10 Q's with Neelakshi Singh of Plump to Pretty

Posted by Abhijin Asher on

Fashion influencers have become powerful drivers of the fashion industry today and a great career choice for many aspiring fashion entrepreneurs in the country. At Bauble Love we love influencers but believe that there is more it than product or brand collaborations and jazzy Instagram uploads. It's great to connect with individuals who go beyond their public persona to bring their life experiences to the table. 

We sat down with our muse Neelakshi Singh from Plump to Pretty for a quick 10 question interview about her life and experience as a fashion blogger & educator. 

1. How did the idea of fashion blogging come to you?

The idea was floating around five or six years back when I started. I was always dressed to my best with wonderful makeup and loved to share the same so I would often upload my looks on my social handles. Fashion blogging came to me as an extension of myself and I realized that this was something people would enjoy, so here we are! :) 
2. While fashion blogging has come a long way in India. It has become a very crowded space. Brands and business are more focused on numbers and reach than the quality of content. This has given rise to a lot of dubious accounts and affects the credibility of quality fashion bloggers.
  • How do you react to such competition and brands
  • How do you identify your own niche in such an environment?

I agree. Fashion blogging is a major occupation for a lot of people these days. I have realized that my job as a blogger is more than just being one, it's about being a fashion educator. Talking about body positive my clothing and wardrobe or even working with brands comes to me as an incentive. I believe that my blog is an extension of my take on fashion, be it education, my styling/branding projects or even my job as a professor it is to take that knowledge and put it out there. My niche is my craft and not my numbers. I have my work to show beyond everything.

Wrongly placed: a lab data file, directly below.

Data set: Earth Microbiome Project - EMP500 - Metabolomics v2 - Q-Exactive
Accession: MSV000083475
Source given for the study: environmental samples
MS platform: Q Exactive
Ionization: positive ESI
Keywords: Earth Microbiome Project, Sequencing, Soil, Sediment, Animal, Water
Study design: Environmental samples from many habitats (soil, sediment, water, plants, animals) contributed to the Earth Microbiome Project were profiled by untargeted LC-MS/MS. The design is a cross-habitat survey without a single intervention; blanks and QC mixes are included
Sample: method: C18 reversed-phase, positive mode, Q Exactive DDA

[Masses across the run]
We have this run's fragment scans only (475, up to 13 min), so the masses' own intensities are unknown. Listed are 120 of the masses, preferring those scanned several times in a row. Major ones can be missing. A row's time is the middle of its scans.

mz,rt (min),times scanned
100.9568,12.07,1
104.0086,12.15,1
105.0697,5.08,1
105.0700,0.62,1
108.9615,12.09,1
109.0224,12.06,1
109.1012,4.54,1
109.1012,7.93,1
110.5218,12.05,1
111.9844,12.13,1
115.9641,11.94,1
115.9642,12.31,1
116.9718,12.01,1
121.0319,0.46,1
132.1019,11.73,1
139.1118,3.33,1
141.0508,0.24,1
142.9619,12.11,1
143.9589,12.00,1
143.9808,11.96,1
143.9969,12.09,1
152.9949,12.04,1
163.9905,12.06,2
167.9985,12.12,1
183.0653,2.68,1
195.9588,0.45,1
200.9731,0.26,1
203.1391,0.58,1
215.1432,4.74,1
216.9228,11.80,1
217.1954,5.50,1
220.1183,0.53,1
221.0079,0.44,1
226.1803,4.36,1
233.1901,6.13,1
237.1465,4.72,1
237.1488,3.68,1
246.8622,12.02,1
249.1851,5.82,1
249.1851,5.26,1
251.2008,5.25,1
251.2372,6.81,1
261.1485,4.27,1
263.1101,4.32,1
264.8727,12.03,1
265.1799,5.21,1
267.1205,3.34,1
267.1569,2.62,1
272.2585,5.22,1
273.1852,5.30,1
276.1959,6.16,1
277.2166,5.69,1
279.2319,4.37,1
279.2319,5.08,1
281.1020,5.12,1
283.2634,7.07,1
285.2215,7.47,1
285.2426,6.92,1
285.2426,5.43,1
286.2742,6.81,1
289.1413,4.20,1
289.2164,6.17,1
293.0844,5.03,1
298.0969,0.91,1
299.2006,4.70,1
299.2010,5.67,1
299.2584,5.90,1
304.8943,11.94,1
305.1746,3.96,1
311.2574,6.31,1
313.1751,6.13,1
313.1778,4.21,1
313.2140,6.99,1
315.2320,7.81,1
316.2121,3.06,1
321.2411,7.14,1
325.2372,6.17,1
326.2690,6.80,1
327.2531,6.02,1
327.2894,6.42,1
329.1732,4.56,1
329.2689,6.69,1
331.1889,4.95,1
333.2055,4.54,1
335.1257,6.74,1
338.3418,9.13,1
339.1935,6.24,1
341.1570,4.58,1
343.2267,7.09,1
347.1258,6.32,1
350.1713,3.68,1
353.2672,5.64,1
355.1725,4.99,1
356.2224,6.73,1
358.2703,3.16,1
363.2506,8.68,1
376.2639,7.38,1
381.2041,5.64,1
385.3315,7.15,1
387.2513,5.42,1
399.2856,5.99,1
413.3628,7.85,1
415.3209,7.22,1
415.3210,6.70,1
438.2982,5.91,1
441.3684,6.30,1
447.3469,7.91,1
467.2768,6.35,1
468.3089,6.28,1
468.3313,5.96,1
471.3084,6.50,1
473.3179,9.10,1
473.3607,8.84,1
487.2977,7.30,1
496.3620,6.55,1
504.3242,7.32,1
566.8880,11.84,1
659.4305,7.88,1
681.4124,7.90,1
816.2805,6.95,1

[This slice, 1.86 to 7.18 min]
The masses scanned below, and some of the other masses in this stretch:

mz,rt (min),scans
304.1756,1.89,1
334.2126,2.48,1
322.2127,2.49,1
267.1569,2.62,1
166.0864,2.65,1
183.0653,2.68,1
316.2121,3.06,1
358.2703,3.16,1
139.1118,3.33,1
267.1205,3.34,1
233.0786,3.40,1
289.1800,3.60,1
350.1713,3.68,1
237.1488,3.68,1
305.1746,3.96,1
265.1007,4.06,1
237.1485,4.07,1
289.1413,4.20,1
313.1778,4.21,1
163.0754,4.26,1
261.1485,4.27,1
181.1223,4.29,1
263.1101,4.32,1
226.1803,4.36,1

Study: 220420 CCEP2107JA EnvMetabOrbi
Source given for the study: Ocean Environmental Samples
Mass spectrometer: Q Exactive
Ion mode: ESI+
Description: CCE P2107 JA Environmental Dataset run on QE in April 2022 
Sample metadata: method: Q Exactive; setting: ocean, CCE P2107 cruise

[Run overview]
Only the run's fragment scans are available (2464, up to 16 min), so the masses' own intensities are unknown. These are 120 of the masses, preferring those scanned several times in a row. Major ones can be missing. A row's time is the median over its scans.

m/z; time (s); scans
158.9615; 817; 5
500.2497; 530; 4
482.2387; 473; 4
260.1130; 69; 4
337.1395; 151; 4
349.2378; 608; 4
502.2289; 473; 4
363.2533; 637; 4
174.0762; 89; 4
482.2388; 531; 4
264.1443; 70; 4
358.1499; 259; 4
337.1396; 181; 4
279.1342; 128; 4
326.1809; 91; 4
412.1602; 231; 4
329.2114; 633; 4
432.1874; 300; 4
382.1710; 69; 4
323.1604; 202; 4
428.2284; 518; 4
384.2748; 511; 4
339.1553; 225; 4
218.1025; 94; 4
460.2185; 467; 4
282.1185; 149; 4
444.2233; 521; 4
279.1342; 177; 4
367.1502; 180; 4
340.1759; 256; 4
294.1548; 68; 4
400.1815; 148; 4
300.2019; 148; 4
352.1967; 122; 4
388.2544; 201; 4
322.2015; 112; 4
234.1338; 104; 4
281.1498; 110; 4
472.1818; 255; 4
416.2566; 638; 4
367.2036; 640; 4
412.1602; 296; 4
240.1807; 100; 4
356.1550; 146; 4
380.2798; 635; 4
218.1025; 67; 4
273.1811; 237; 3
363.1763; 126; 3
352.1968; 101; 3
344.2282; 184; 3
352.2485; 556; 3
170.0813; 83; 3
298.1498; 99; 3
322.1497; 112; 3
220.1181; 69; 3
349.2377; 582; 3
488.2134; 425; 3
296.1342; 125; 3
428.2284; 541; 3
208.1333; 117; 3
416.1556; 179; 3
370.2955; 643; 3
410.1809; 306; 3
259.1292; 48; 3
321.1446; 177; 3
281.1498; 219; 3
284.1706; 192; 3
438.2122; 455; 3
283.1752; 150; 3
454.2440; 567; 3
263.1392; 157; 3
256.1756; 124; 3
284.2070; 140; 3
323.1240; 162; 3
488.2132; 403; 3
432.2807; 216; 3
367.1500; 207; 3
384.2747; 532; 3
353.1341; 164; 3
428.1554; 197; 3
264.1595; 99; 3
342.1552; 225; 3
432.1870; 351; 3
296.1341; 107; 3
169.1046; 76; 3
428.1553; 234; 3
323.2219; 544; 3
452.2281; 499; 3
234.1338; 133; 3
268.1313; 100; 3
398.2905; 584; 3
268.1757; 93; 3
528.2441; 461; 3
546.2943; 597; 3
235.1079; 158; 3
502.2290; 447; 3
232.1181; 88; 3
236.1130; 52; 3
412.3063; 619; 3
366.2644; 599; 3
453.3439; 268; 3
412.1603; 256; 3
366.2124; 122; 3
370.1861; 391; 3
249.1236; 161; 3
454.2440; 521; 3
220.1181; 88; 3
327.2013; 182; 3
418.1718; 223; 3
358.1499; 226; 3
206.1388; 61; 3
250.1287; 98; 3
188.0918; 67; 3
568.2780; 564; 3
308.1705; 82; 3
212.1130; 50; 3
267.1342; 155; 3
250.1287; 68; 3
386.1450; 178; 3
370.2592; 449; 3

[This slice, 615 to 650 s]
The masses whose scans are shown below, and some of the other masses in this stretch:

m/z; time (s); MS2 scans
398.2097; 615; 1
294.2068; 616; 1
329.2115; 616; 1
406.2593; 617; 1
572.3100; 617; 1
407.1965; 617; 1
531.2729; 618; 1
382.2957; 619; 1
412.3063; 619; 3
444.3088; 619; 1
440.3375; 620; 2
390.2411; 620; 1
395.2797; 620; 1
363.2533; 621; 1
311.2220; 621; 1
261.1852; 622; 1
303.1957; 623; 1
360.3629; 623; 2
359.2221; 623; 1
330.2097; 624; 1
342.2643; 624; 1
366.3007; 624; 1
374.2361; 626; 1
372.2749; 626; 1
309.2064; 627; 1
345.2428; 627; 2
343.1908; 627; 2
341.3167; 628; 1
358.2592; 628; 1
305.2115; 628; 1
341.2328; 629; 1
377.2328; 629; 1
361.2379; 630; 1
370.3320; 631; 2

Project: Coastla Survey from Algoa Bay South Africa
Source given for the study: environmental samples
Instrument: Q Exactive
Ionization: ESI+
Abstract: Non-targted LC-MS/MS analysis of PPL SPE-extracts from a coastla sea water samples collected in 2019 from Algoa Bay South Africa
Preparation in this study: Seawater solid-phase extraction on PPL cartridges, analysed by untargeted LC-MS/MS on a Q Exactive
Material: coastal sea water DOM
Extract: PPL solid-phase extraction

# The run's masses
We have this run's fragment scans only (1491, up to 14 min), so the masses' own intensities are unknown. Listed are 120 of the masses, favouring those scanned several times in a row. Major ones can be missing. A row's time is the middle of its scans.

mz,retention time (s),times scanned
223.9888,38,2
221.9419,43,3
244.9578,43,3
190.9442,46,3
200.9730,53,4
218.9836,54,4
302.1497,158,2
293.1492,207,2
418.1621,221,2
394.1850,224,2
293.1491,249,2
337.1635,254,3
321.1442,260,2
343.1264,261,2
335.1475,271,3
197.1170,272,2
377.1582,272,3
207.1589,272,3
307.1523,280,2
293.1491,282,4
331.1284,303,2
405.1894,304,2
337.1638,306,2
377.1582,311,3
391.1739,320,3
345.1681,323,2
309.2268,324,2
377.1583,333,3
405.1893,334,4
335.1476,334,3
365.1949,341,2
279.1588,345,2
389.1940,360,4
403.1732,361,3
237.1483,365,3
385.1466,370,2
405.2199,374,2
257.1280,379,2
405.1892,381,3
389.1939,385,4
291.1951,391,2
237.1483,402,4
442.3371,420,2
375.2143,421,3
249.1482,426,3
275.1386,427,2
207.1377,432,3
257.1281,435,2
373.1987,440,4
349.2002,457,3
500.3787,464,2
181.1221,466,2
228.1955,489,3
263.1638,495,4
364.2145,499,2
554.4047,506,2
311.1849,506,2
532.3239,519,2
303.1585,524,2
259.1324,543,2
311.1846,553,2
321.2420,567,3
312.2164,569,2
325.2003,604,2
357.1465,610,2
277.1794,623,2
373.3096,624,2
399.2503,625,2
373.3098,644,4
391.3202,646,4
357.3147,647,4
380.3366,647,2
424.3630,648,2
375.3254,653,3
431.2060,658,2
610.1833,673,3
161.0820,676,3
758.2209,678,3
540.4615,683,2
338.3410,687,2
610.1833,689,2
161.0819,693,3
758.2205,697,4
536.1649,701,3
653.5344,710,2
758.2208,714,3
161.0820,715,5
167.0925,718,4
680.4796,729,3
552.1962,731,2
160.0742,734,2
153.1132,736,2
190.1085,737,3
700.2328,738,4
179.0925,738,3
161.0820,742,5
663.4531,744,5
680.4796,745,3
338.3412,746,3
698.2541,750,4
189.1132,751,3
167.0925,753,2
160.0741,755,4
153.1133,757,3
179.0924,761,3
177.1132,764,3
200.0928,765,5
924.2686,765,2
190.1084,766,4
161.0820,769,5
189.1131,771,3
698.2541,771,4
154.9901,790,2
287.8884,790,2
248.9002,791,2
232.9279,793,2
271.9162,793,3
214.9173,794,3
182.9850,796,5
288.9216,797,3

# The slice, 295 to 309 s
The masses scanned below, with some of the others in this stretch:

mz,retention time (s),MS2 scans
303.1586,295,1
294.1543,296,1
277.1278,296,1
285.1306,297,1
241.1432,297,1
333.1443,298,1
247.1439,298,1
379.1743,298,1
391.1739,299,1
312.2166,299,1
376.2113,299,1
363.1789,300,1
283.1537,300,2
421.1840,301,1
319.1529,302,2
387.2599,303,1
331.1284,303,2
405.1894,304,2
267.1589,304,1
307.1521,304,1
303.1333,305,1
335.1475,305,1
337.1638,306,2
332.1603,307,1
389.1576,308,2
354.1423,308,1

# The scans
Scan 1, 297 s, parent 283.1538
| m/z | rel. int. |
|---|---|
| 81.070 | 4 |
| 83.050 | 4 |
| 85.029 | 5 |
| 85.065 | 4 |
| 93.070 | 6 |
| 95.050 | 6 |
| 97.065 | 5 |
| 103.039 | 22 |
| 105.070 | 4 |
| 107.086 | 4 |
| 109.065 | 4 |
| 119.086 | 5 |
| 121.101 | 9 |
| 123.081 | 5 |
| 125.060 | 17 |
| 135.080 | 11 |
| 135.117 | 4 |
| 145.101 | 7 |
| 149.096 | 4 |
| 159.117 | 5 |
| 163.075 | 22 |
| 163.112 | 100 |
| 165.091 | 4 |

3. One of our many muses, Lady Gaga exclaimed in an interview that social media is the ungrateful of the internet. She said while being extremely helpful it is cruel and judgmental at the same time. Being a public figure also means you are open to criticism and scrutiny. How do you respond to that?

I don't know if I am public figure just yet! So most people who follow me are my friends and my extended family of readers who have now become friends so I am usually know the people following me and I connect with them as well. 
So when people ask me how I deal trolls or fake profiles my move is to simply block them I am not here to entertain or give them the attention they seek. 
4.Your fan base is your biggest source of motivation and love. I’d love to know some of the sweetest or loving comments you might have received during this journey that have motivated you? 
There have been many moments. There was this girl who wore shorts for the first time and she was so excited, she messaged me saying that it happened because of me. In fact her boyfriend drop me a message saying of how happy and confident she was after she bought them and finally tried them on! 
Also I was at fashion enclave recently and this kind lady drove all the way to my part of the city only to meet me and that was really heart full gesture. 
5.Our identity is linked to many factors, our physical appearance being one of them. While Fashion industry is trying it’s best to look inclusive, we have often noticed that this inclusive approach is only used as a marketing ploy than making it more of a routine and thus acceptable. Being one of the very few plus sized fashion bloggers in the industry what is your take on this and do you see this trend changing?